Arthritis is a stiffness in the joints and inflammation that can cause terrible pain, leaving suffers searching for ways to prevent the disease from getting worse. Mayo Clinic doctors point to
uric acid crystals, infections or other diseases that can cause arthritis and its difficult symptoms. The symptoms can get worse as a patient gets older.
About 20 percent of the adult population has some form of arthritis, and about one in 250 children is born with a rheumatic condition including arthritis. It can be cause serious disability and affect quality of life.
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While the Arthritis Foundation reports there are no know ways to prevent
the disease, there are steps patients can take to help make sure their condition does not get any worse. Here are five suggestions from the experts to help prevent arthritis pain.
1. Early Diagnosis Equals Better Prognosis
Patients are going to have a better chance of getting a good treatment program if they begin treatment early in the progression of the problem. A rheumatologist is a specialist who deals in the kinds of muscle and joint problems associated with arthritis. The Arthritis Foundation says early treatment
can lead to remission of symptoms. The first two years is the most important window of time in which to begin treatment.
2. Keep Your Weight Down
The symptoms for osteoarthritis can increase significantly in overweight patients. That extra weight puts extra pressure on the already strained joints and muscles. Doctor Geoffrey Westrich, an orthopedic surgeon and director of joint replacement research at the Hospital for Special Surgery in New York, explained to WebMD
, “Weightloss can be tremendously helpful in alleviating pain, allowing greater function, and prolonging the period of time before someone needs joint replacement surgery.” WebMD noted that the extra weight may even make patients more apt to develop arthritis. Losing weight can lessen pain.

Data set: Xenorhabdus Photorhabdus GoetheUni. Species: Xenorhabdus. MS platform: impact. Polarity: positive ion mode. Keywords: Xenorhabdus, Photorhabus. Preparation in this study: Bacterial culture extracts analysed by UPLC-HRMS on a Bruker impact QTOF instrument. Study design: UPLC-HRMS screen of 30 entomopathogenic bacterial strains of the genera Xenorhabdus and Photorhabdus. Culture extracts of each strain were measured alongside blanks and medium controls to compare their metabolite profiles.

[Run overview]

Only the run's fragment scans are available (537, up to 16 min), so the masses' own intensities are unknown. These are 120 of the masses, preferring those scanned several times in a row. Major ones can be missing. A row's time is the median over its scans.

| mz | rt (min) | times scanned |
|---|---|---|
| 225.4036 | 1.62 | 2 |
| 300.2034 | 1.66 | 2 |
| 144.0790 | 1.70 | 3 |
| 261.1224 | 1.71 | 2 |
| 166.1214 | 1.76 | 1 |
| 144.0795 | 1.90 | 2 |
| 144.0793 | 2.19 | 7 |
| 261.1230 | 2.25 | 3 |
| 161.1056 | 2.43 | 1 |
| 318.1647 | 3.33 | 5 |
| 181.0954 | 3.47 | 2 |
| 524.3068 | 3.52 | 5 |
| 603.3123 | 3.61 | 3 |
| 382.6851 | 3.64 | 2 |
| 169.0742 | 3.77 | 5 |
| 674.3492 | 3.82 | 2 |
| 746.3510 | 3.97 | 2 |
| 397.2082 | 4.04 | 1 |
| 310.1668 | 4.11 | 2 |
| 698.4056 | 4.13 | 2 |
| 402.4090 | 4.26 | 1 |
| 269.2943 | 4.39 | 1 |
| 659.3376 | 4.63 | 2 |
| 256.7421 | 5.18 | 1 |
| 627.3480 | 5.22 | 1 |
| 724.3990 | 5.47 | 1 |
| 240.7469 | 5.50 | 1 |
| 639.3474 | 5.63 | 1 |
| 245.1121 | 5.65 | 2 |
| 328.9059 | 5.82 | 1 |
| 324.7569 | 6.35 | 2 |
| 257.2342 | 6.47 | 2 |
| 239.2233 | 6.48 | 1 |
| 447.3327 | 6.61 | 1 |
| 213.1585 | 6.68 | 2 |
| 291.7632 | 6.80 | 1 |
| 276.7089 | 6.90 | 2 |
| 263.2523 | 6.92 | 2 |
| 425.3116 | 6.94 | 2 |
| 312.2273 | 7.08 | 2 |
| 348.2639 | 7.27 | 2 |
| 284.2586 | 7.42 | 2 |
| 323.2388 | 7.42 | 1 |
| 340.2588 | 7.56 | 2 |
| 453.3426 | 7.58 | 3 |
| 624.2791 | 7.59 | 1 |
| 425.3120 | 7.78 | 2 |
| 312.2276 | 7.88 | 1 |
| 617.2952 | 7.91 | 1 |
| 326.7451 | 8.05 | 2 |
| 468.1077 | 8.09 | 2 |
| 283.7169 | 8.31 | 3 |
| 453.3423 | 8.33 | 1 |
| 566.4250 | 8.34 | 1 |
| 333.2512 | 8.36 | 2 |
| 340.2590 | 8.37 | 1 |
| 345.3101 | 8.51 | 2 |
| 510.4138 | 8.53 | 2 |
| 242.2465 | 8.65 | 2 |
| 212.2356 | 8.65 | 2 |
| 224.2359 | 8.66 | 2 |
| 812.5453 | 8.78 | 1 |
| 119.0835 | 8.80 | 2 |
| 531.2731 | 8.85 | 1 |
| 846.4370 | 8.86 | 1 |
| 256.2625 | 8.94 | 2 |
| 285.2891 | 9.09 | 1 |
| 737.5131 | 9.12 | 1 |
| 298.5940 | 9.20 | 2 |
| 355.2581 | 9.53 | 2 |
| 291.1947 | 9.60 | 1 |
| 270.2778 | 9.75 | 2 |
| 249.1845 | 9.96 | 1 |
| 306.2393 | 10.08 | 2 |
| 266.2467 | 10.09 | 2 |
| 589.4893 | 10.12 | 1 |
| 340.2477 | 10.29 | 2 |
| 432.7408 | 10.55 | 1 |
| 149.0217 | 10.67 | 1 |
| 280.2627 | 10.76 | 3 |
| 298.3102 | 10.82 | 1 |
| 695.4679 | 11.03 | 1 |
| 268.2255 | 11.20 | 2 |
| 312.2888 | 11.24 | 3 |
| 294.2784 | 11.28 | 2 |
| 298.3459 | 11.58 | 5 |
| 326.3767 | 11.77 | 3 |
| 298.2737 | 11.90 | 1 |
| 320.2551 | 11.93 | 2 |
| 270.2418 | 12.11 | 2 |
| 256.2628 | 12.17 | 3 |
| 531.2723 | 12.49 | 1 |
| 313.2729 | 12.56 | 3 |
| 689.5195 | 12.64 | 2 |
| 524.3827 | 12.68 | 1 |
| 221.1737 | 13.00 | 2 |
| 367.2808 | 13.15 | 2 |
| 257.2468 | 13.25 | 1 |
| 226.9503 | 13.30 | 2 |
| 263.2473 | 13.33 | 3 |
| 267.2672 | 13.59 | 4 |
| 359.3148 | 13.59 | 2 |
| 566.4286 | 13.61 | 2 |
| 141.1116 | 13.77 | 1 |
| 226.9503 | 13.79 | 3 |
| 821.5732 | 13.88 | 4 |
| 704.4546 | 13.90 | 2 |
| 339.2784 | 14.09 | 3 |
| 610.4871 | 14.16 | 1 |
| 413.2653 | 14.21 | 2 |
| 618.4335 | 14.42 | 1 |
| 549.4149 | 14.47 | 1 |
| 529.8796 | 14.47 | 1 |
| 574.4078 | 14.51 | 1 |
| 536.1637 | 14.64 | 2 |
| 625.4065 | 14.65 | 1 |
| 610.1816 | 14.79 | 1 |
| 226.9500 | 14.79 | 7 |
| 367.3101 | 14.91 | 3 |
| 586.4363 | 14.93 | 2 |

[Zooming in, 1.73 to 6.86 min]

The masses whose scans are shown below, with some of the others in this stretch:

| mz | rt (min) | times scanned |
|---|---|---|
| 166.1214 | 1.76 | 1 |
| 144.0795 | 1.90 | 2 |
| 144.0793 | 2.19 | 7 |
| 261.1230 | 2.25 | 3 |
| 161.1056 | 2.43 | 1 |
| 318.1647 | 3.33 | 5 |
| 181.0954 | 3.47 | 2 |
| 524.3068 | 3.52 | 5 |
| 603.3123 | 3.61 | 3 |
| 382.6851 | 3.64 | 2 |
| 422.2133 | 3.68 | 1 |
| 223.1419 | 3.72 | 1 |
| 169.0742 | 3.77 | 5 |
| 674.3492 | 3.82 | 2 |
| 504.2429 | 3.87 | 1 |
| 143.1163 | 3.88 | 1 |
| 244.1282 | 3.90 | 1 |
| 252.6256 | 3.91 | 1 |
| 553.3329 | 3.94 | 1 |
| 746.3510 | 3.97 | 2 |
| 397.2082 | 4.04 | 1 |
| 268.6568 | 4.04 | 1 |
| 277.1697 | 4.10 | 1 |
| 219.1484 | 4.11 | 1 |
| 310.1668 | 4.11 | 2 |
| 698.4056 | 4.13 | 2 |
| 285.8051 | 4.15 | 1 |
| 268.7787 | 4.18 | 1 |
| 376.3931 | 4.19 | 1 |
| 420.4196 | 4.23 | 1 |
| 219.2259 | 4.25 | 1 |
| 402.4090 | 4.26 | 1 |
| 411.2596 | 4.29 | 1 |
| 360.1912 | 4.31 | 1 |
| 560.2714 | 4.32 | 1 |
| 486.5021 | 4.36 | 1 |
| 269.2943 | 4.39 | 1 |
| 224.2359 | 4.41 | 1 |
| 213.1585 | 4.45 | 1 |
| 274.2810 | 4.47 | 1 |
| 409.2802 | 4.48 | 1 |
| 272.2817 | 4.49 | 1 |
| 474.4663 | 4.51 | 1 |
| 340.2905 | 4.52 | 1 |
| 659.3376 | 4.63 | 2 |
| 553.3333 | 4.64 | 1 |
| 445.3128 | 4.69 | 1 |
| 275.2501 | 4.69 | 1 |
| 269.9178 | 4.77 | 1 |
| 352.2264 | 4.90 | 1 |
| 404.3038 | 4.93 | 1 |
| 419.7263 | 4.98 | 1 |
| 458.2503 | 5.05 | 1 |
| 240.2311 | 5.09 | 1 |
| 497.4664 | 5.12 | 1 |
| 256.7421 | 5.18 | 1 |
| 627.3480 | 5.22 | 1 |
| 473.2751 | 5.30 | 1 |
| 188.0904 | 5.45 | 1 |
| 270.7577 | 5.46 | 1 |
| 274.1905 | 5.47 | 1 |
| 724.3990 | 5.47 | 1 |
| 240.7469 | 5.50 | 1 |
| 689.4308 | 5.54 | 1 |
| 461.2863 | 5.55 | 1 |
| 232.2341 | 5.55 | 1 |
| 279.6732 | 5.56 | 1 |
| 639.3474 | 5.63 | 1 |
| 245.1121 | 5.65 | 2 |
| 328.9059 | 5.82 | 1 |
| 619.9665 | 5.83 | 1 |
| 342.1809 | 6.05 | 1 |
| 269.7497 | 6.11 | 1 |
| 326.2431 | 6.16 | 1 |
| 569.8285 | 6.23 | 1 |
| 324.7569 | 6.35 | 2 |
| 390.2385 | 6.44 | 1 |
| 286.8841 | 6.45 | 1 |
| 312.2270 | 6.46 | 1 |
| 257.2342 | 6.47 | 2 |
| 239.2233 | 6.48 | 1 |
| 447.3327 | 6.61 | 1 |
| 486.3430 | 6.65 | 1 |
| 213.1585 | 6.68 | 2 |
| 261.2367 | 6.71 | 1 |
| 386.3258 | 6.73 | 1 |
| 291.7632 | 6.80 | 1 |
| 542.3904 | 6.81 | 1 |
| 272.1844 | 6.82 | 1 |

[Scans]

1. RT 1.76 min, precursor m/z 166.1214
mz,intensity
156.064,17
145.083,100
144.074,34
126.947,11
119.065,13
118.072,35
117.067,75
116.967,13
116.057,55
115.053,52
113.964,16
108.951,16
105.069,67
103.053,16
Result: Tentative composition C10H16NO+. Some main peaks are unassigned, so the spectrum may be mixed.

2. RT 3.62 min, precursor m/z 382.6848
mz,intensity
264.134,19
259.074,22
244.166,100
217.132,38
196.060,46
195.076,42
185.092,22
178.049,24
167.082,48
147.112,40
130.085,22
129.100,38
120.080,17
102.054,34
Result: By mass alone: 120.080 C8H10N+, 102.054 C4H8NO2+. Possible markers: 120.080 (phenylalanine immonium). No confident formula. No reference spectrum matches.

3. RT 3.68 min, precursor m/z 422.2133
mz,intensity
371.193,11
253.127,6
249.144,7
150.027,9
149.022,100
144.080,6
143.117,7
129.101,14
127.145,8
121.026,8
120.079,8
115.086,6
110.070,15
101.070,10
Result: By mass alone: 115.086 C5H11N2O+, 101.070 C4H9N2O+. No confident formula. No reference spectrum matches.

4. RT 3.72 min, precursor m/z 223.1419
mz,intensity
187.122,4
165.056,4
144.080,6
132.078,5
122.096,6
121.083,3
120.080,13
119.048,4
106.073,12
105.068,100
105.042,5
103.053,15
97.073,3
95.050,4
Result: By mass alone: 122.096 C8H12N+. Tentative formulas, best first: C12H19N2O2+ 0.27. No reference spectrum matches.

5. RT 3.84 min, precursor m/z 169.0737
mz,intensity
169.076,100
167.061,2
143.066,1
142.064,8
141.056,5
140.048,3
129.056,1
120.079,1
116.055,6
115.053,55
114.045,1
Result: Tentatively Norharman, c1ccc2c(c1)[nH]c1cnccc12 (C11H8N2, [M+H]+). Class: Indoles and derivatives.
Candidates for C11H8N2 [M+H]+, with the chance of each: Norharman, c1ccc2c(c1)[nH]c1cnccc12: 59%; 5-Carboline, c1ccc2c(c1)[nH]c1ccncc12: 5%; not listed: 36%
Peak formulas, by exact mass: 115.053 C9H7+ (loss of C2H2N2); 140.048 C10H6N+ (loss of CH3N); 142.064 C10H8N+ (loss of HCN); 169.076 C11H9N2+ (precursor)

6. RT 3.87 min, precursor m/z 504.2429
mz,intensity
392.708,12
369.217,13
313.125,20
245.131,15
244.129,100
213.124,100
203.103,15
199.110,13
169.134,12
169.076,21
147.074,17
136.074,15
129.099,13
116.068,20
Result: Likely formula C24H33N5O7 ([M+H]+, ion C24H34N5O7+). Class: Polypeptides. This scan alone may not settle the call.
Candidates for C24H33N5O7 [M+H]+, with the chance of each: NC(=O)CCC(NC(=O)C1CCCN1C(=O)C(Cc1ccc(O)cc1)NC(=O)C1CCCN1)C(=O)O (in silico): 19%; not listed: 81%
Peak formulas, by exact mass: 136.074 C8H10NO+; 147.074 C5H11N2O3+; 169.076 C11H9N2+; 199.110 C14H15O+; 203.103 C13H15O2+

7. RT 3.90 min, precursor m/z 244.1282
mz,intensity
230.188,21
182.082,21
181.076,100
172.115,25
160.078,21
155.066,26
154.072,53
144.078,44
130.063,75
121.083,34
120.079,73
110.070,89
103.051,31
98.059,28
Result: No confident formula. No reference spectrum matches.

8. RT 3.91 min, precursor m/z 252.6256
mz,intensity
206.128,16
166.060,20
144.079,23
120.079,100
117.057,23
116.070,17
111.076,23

3. No Smoking
Smoking is an environmental risk researchers think may play a role in the development of rheumatoid arthritis. Mayo Clinic doctors explain
the reason for this connection is not yet clear, but smoking may exacerbate the risk for people who are already genetically predisposed to the disease and can decrease the effectiveness of arthritis medication.
4. Eat Right
The Arthritis Foundation encourages an anti-inflammatory die
t to help keep arthritis symptoms at bay. Among the best foods for sufferers include those high in fish oil, apples and cherries. Other good food choices include broccoli, green tea leaf powder (also known as matcha) and ginger.
5. Avoid Injury
While some people are at higher risk for developing arthritis as they age, certain injuries make the likelihood greater that it will happen. The Cleveland Clinic defines post-traumatic arthritis
as the wearing out of a joint caused by some kind of physical injury. These injuries damage cartilage of the joint and cause swelling and pain. Surgical treatment to injured joints can possibly help prevent the pains associated with this kind of arthritis.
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